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U.S.-based adoption advocates indicated there were intensive efforts under way to derail the bill.
The Joint Council on International Children’s Services, which represents many U.S. groups interested in adoption and child welfare, said it was working with both American and Russian officials to resolve the matter, urging them to "put the needs and best interest of each child as the primary consideration."
Others tracking progress of the bill include Denise Bierly of the American Academy of Adoption Attorneys, who called it "a significant step backward for the welfare of children," and Bill Blacquiere of Bethany Christian Services, one of the largest U.S. adoption agencies.
Blacquiere said that child welfare needs in Russia are extensive, and that its special-needs children would be better served if Russia availed itself of American expertise rather than strain bilateral relations. Russia has taken some steps to improve its foster care system and move more children out of orphanages, he said, but needs to invest more government funds.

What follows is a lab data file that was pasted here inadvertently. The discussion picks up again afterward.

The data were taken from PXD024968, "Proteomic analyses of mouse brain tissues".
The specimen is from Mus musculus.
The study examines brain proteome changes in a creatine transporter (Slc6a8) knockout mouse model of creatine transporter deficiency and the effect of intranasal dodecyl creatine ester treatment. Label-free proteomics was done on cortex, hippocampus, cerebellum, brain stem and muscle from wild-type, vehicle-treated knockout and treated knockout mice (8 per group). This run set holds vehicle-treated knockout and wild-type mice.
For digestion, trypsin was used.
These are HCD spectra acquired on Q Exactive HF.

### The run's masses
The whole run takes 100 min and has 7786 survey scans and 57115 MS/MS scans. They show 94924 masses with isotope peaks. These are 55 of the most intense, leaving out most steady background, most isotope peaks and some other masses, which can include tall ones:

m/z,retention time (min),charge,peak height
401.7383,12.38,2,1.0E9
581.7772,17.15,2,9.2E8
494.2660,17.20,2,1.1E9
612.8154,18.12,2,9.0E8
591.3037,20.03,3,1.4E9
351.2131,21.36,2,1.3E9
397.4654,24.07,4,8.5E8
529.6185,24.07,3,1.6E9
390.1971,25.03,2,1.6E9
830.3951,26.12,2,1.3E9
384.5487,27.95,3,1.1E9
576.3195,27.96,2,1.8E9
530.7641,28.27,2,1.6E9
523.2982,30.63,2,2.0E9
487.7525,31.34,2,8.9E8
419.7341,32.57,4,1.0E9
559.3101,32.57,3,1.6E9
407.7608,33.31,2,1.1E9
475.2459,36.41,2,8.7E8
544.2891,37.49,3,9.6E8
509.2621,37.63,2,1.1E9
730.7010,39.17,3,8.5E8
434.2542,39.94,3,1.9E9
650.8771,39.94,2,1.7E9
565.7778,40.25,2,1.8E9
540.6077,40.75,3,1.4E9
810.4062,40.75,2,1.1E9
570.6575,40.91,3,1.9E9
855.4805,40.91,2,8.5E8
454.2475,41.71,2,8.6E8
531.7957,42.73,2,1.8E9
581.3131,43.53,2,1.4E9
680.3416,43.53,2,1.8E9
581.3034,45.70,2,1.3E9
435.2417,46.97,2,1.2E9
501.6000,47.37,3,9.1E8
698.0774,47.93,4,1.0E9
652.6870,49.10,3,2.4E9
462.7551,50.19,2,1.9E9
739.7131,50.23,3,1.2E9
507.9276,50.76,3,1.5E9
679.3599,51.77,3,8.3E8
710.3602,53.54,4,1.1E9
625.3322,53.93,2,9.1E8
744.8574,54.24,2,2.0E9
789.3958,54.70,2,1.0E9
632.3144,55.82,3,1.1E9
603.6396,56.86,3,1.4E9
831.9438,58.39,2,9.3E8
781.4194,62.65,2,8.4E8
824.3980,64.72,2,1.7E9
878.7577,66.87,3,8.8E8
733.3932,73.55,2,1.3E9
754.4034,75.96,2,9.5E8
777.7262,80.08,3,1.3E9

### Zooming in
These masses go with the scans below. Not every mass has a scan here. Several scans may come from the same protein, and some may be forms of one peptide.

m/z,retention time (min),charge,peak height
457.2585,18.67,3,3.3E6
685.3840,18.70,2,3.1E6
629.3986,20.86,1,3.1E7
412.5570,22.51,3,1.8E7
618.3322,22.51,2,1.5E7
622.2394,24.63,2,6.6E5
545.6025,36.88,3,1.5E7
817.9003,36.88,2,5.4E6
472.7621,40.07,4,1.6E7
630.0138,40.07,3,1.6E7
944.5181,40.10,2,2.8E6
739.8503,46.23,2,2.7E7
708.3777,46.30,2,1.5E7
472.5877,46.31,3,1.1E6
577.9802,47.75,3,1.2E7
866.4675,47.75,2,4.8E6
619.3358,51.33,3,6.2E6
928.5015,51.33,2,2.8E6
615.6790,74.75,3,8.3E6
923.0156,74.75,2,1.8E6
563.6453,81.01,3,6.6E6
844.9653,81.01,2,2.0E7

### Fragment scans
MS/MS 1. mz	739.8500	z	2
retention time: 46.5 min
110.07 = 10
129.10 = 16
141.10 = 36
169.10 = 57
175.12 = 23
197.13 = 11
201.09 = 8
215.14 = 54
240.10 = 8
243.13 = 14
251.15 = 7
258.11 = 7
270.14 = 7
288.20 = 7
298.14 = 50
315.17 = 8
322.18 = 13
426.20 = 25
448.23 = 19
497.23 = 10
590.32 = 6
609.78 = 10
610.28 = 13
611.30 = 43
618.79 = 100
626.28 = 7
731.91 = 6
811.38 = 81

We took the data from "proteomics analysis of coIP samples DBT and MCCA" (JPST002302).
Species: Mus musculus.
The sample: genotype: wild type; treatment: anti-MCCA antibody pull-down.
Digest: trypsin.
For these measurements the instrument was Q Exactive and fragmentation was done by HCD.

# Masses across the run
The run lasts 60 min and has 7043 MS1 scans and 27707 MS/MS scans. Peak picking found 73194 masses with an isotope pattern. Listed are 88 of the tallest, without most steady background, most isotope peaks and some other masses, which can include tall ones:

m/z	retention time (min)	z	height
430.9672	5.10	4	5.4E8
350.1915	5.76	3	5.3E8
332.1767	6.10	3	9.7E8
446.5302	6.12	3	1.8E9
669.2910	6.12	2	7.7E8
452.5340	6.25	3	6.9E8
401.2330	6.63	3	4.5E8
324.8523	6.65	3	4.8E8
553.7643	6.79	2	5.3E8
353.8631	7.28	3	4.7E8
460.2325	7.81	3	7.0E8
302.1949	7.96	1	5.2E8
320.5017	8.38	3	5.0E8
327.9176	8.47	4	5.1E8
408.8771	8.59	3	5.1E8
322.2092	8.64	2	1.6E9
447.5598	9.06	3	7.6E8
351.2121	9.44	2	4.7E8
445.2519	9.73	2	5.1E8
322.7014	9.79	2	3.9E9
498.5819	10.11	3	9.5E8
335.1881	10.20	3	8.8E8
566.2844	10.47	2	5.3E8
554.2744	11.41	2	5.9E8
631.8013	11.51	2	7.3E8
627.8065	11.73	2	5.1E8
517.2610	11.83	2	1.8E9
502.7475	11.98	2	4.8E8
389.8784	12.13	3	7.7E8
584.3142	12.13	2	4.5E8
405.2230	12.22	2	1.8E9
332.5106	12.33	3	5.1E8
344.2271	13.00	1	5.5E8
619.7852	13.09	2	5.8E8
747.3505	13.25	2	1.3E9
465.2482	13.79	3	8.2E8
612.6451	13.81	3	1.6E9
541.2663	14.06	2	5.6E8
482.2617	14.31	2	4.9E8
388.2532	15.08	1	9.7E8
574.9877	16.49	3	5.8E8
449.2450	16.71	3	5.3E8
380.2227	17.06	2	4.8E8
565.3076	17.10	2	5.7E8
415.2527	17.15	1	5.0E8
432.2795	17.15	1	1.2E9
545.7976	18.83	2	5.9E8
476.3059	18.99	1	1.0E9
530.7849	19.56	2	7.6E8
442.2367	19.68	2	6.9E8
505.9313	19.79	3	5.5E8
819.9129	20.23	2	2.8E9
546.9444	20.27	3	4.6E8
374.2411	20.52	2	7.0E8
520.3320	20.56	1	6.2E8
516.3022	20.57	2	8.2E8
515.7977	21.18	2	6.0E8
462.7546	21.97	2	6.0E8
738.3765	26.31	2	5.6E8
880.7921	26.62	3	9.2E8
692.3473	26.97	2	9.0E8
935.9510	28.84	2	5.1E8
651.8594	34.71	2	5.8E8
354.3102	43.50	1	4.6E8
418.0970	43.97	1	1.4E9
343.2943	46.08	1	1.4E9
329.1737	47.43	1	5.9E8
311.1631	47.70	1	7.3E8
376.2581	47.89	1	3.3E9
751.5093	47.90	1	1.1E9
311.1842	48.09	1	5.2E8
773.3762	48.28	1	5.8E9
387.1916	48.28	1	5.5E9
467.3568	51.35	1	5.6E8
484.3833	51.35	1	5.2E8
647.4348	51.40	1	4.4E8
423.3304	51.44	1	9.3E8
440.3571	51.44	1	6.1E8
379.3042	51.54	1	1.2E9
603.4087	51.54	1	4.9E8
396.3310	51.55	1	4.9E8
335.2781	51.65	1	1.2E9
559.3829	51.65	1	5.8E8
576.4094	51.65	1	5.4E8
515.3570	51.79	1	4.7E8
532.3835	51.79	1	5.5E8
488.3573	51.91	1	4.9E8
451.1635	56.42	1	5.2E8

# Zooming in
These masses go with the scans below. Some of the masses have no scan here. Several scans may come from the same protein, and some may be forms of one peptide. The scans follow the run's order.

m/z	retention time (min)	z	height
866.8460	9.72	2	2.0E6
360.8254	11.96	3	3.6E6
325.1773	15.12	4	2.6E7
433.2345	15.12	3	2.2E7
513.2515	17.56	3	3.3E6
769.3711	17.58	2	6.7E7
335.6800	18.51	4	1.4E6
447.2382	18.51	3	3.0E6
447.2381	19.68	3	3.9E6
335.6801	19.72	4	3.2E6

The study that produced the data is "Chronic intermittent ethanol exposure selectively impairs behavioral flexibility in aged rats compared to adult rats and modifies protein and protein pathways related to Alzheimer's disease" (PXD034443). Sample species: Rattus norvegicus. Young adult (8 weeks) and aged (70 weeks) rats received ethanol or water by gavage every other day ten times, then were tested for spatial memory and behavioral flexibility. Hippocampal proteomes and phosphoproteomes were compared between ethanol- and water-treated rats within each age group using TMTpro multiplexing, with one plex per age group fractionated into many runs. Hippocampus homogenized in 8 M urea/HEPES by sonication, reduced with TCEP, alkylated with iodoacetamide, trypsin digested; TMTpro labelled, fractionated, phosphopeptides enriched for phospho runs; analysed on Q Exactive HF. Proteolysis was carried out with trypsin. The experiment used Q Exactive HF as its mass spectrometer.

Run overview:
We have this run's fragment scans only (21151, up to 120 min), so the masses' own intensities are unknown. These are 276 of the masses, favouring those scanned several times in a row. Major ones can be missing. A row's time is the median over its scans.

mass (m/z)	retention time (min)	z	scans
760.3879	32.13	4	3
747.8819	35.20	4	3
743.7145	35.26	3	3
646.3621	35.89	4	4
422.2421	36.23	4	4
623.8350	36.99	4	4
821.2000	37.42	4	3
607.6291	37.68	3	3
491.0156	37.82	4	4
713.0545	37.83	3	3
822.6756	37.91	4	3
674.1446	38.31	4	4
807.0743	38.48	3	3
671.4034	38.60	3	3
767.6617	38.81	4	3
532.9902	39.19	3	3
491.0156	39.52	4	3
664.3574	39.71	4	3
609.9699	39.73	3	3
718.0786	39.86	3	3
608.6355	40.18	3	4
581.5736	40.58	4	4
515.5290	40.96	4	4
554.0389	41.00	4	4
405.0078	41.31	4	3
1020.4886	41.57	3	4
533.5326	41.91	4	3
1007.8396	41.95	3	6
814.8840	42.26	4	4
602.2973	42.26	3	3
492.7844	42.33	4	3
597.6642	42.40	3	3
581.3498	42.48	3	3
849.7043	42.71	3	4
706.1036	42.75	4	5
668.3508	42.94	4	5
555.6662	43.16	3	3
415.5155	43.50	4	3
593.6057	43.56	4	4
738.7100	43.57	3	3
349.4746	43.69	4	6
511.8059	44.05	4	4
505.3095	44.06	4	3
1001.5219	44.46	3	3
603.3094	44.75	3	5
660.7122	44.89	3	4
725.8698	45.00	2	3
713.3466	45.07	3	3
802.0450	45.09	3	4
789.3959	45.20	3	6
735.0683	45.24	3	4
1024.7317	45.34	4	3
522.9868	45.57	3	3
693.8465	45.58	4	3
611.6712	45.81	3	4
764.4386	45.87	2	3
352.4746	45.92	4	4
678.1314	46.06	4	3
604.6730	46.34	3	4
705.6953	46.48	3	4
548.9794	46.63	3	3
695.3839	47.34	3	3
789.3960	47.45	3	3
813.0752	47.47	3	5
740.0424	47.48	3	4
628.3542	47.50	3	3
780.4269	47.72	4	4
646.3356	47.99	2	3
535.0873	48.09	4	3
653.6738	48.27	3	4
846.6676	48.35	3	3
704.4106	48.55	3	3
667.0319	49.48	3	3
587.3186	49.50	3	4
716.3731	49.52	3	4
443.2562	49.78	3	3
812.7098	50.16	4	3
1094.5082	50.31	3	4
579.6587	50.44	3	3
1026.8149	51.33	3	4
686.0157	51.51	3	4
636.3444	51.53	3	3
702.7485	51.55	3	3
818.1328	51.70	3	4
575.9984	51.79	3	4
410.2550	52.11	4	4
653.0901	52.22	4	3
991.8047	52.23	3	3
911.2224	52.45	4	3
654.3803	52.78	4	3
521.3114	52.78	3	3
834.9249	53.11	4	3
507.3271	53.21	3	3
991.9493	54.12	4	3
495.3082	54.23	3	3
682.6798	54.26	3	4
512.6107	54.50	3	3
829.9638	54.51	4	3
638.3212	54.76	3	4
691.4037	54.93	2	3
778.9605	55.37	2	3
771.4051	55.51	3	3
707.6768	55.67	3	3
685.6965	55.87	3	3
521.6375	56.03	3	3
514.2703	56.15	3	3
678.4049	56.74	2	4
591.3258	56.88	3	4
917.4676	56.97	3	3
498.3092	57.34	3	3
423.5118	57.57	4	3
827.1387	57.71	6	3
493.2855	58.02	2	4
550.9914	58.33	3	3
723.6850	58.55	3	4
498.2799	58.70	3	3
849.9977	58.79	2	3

Several adoption advocates suggested that the Russian bill was damaging even if it doesn’t become law.
"Even if it just bravado, it still does harm," said Adam Pertman, the Donaldson Institute’s executive director. "International adoption is already cast in a bad light, and some people will say, ‘This is just a minefield. I’m not going to go there.’ The losers are the children."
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